SAUGANASH — Local musician Dana Maragos recently went back to the studio to record a single that reflects on the past year through four words heard on repeat during the pandemic.
“We’re Not There Yet” became a saying among public health officials, state leaders and reporters as the world grappled with the severity of coronavirus and how long it would take to get back to normal life.
Annoyed but also amused by the phrase’s overuse, Maragos decided to turn it into a song to comment on the times, reflect on the pandemic — and to get back to performing with fellow musicians in person.
“It was snarky but also emotional,” Maragos said. “It was to get solace and [reflect on] the transition. We are not going back to where we have been but we are not there yet. It is a journey.”
The longtime musician and Sauganash resident said “We’re Not There Yet” also questions where exactly “there” is — and how perhaps it’s a place we’d rather not return to at all, given the lessons learned from the past year.
Instead, she said the song is about “finding your own there” and re-evaluating what is important in life, which the pandemic granted time to do for many people, like herself.
Maragos lost her job at a TV sports cable network, where she worked for 16 years. This painful loss inspired the song’s second verse, which hits on the unknown and uncertainty felt by many who lost work due to the pandemic.
“I quit the circus. I was a traveling act. I been toein’ the line, like an acrobat. When you are up real high, they can’t see you sweat,” Maragos sings.
Despite the heaviness of the past year, Maragos’ song also showcases the importance of being in the moment, being creative and persevering.
“It’s a hopeful song because we are all going to shine and be good on the other side of it,” she said.
Maragos recorded the song with John Abbey on bass and Brian Wilkie on guitar, who also co-produced the song. She said getting back into the studio was emotional but helpful, helping her get back into the groove of performing, especially with friends who are also vaccinated.
“I have a lot of cobwebs; I have to dust them off,” she said. “But what I wanted to do is to play that song with other people because that is the great joy of doing music.”
Last week, Maragos got another live shot at shedding those cobwebs: She performed “We’re Not There Yet” at Martyrs’ in North Center during a performance with famed local band The Hoyle Brothers, who invited her onstage for the song.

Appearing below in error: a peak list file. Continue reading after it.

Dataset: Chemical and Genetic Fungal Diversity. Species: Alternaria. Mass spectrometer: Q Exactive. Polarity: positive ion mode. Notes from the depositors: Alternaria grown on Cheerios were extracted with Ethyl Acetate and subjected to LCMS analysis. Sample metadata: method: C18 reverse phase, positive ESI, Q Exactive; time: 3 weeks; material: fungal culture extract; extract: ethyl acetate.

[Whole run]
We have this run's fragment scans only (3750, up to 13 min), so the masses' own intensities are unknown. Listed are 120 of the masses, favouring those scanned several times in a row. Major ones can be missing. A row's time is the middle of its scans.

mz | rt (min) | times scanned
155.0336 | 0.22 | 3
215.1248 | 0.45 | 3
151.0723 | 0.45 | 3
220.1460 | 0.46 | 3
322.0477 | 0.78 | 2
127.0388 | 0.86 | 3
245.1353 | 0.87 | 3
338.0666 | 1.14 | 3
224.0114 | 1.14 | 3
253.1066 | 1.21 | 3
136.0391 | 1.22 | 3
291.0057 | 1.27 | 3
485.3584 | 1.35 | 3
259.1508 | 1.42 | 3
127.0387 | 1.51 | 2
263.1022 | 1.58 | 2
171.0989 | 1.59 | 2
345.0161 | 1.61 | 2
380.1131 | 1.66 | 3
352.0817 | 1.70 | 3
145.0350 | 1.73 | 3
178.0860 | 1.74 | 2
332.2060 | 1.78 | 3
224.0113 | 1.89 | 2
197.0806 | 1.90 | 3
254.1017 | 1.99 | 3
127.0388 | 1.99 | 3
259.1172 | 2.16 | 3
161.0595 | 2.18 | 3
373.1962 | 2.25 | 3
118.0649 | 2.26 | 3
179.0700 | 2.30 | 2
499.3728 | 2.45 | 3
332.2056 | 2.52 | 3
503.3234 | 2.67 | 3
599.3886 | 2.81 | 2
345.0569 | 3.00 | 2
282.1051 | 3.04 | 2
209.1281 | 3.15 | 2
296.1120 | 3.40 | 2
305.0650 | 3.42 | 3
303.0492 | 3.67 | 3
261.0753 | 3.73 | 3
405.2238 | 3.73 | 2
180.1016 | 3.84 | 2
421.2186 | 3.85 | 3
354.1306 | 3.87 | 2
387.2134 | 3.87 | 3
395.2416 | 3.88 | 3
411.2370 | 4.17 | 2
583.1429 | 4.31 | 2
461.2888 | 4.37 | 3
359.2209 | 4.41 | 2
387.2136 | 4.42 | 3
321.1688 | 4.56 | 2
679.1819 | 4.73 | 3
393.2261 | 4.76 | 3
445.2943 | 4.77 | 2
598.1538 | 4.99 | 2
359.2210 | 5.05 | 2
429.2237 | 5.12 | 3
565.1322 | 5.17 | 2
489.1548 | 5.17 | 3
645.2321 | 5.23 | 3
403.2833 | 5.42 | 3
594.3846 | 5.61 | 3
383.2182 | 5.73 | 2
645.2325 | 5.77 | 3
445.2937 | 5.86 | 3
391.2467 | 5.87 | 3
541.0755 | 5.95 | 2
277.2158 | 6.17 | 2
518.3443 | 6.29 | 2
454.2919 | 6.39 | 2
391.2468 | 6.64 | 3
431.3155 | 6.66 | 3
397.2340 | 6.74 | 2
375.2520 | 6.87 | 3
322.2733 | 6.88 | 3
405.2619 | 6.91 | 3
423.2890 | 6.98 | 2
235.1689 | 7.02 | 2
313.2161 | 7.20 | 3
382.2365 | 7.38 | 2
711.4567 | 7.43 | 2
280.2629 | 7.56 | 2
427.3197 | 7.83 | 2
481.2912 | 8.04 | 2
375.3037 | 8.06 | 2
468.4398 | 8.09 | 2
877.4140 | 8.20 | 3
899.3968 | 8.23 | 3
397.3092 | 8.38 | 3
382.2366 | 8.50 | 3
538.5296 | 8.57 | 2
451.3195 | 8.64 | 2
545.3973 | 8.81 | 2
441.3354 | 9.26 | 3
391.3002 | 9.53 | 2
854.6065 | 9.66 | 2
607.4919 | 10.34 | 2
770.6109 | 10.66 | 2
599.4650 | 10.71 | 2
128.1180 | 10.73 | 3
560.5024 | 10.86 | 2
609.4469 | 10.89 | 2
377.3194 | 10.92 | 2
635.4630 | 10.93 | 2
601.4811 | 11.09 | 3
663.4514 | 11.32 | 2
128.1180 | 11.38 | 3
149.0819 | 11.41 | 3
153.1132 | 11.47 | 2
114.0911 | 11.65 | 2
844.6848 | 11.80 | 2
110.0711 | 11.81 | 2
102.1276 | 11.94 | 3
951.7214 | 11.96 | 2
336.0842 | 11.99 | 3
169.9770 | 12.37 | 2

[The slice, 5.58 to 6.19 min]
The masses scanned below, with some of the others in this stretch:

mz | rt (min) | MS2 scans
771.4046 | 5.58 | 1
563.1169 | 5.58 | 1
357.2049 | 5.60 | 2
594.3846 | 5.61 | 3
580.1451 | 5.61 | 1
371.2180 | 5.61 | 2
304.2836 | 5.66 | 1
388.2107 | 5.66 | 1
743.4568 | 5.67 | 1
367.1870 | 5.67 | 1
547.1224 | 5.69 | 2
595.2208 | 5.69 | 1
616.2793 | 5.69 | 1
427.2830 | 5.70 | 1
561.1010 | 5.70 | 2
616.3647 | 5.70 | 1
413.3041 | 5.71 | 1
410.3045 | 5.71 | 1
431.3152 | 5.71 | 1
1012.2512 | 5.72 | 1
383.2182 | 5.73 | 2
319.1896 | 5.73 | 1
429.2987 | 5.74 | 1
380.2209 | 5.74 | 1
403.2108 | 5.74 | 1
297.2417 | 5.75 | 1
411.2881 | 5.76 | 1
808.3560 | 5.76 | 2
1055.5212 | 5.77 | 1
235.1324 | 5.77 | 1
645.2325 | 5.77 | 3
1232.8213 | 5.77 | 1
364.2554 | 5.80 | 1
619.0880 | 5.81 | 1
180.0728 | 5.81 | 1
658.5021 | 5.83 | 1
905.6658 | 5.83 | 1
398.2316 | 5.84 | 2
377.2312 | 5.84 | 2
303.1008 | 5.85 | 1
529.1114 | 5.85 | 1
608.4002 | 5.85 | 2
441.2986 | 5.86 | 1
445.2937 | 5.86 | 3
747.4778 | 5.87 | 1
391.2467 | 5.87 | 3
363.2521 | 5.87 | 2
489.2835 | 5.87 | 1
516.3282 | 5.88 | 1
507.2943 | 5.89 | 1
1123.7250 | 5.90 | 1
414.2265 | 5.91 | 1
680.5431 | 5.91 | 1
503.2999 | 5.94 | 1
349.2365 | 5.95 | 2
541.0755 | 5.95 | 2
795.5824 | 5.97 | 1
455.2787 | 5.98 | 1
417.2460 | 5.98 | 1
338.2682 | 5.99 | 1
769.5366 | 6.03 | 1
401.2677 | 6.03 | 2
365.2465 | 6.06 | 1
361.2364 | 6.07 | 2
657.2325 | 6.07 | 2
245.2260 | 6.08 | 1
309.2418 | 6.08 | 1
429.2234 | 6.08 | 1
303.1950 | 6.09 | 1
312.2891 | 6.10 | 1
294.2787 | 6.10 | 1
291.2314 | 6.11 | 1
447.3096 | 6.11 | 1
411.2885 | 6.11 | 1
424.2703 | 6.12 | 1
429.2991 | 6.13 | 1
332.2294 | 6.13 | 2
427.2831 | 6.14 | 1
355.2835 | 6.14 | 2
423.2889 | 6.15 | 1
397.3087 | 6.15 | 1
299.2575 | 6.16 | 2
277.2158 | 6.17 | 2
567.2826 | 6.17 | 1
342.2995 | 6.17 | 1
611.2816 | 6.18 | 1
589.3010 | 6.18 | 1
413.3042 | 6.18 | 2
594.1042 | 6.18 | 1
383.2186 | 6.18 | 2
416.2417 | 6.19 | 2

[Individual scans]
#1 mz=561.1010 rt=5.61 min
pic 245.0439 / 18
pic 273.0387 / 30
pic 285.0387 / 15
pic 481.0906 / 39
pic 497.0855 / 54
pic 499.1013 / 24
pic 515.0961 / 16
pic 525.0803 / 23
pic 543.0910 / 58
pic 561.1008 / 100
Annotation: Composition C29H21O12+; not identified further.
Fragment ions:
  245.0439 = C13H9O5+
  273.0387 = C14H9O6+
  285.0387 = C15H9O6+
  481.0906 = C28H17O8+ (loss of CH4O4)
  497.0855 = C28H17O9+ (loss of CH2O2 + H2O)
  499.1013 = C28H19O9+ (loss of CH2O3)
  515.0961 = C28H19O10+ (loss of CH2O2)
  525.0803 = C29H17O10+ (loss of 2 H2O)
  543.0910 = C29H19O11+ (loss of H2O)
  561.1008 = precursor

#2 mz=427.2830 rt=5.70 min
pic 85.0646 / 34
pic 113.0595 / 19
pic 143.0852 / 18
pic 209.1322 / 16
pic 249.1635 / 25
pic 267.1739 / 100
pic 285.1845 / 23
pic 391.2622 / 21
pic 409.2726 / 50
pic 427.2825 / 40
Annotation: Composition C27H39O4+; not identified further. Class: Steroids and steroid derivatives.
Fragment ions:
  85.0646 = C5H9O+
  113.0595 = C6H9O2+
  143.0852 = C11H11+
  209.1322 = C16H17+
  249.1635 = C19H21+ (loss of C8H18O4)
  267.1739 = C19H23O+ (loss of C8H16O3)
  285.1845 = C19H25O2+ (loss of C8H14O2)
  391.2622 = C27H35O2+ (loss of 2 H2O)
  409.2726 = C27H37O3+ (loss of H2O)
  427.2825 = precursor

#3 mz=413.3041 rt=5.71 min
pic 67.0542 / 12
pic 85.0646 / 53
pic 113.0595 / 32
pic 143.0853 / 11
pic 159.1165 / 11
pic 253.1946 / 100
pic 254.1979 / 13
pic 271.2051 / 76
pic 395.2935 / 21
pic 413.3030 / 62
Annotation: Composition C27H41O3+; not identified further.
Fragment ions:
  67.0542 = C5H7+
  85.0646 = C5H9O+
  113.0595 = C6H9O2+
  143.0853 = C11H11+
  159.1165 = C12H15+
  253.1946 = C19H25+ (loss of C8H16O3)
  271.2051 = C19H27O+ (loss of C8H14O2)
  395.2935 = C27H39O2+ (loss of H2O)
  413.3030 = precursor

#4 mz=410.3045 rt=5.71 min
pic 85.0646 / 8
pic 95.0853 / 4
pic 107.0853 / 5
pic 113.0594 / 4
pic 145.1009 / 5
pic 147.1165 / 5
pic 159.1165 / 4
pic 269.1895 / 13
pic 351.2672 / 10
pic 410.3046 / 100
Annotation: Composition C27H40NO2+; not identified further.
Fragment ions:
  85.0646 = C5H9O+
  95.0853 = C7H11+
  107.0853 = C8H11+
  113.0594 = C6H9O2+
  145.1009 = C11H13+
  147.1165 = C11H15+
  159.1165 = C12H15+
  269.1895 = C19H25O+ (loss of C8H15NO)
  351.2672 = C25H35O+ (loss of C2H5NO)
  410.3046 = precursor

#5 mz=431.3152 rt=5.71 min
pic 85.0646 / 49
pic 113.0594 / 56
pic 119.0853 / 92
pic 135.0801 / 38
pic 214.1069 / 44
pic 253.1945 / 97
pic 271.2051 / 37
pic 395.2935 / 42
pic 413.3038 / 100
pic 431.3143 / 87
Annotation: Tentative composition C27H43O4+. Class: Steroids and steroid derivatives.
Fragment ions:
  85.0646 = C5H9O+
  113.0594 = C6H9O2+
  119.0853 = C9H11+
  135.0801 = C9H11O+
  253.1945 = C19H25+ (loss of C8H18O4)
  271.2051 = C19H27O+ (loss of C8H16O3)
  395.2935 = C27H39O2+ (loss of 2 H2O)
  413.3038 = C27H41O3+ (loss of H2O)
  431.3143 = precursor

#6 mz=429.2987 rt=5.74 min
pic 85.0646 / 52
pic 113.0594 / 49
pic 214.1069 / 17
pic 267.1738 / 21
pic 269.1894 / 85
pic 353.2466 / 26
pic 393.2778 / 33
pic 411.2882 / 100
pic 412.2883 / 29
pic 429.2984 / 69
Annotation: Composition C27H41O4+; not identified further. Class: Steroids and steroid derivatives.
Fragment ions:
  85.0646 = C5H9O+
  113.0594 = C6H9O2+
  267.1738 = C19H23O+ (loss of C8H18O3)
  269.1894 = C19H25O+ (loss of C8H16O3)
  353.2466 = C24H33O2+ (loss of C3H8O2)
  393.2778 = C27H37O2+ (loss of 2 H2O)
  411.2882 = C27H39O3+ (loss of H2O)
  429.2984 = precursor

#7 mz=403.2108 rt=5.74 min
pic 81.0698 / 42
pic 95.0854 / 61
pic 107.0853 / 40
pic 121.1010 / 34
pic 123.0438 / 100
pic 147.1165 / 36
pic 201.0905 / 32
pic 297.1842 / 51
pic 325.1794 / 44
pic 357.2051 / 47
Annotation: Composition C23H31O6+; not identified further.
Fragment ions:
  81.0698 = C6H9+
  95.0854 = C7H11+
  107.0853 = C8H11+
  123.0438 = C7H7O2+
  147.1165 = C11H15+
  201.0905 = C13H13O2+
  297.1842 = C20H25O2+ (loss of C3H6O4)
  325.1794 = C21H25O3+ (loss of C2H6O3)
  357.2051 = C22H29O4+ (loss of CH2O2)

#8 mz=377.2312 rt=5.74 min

Similarly, Abbey has been getting back into steady music gigs and performing alongside people. The Albany Park musician and producer is the owner of recording studio Kingsize Sound Labs.
Abbey said performing the song in the same room — with no masks or social distancing — was a liberating feeling.
“It was fun to be back in there,” Abbey said. “I was thrilled she wanted to cut it live and not do overdubs. That’s a very immediate and intangible thing that can translate.”
Abbey said the song’s meaning can be interpreted in different ways while still being personal — which is “the beauty of a good tune.” For him, the lyrics represented the way life can still flow and change amid the stagnant feeling of a pandemic.
“It’s hard to write about something without calling it but when you call it out, then it becomes dated,” he said. “It’s nice [the song] came out of this — what everybody is coming out of now — but without being so blatant, which is always clever and kind of tricky to do.”
“We’re Not There Yet” is the second song released by Maragos during the pandemic. In mid-May, the folk singer released “Watching The Day Go By,” which she said was written during the lockdown and at a time when her energy and inspiration were low. Both songs are part of her upcoming EP, “Tastes Like Fire.”
“I sat in my backyard a lot listening to the birds, admiring a neighbor’s treehouse, and just watching the day go by. Good enough,” she wrote about the second song on her website.
Maragos said the song helped her stay grounded and present and notice the small things in life, which she will carry with her when she gets to wherever “there” is.
“Sometimes watching the day go by is all you can do, and that’s OK,” she said.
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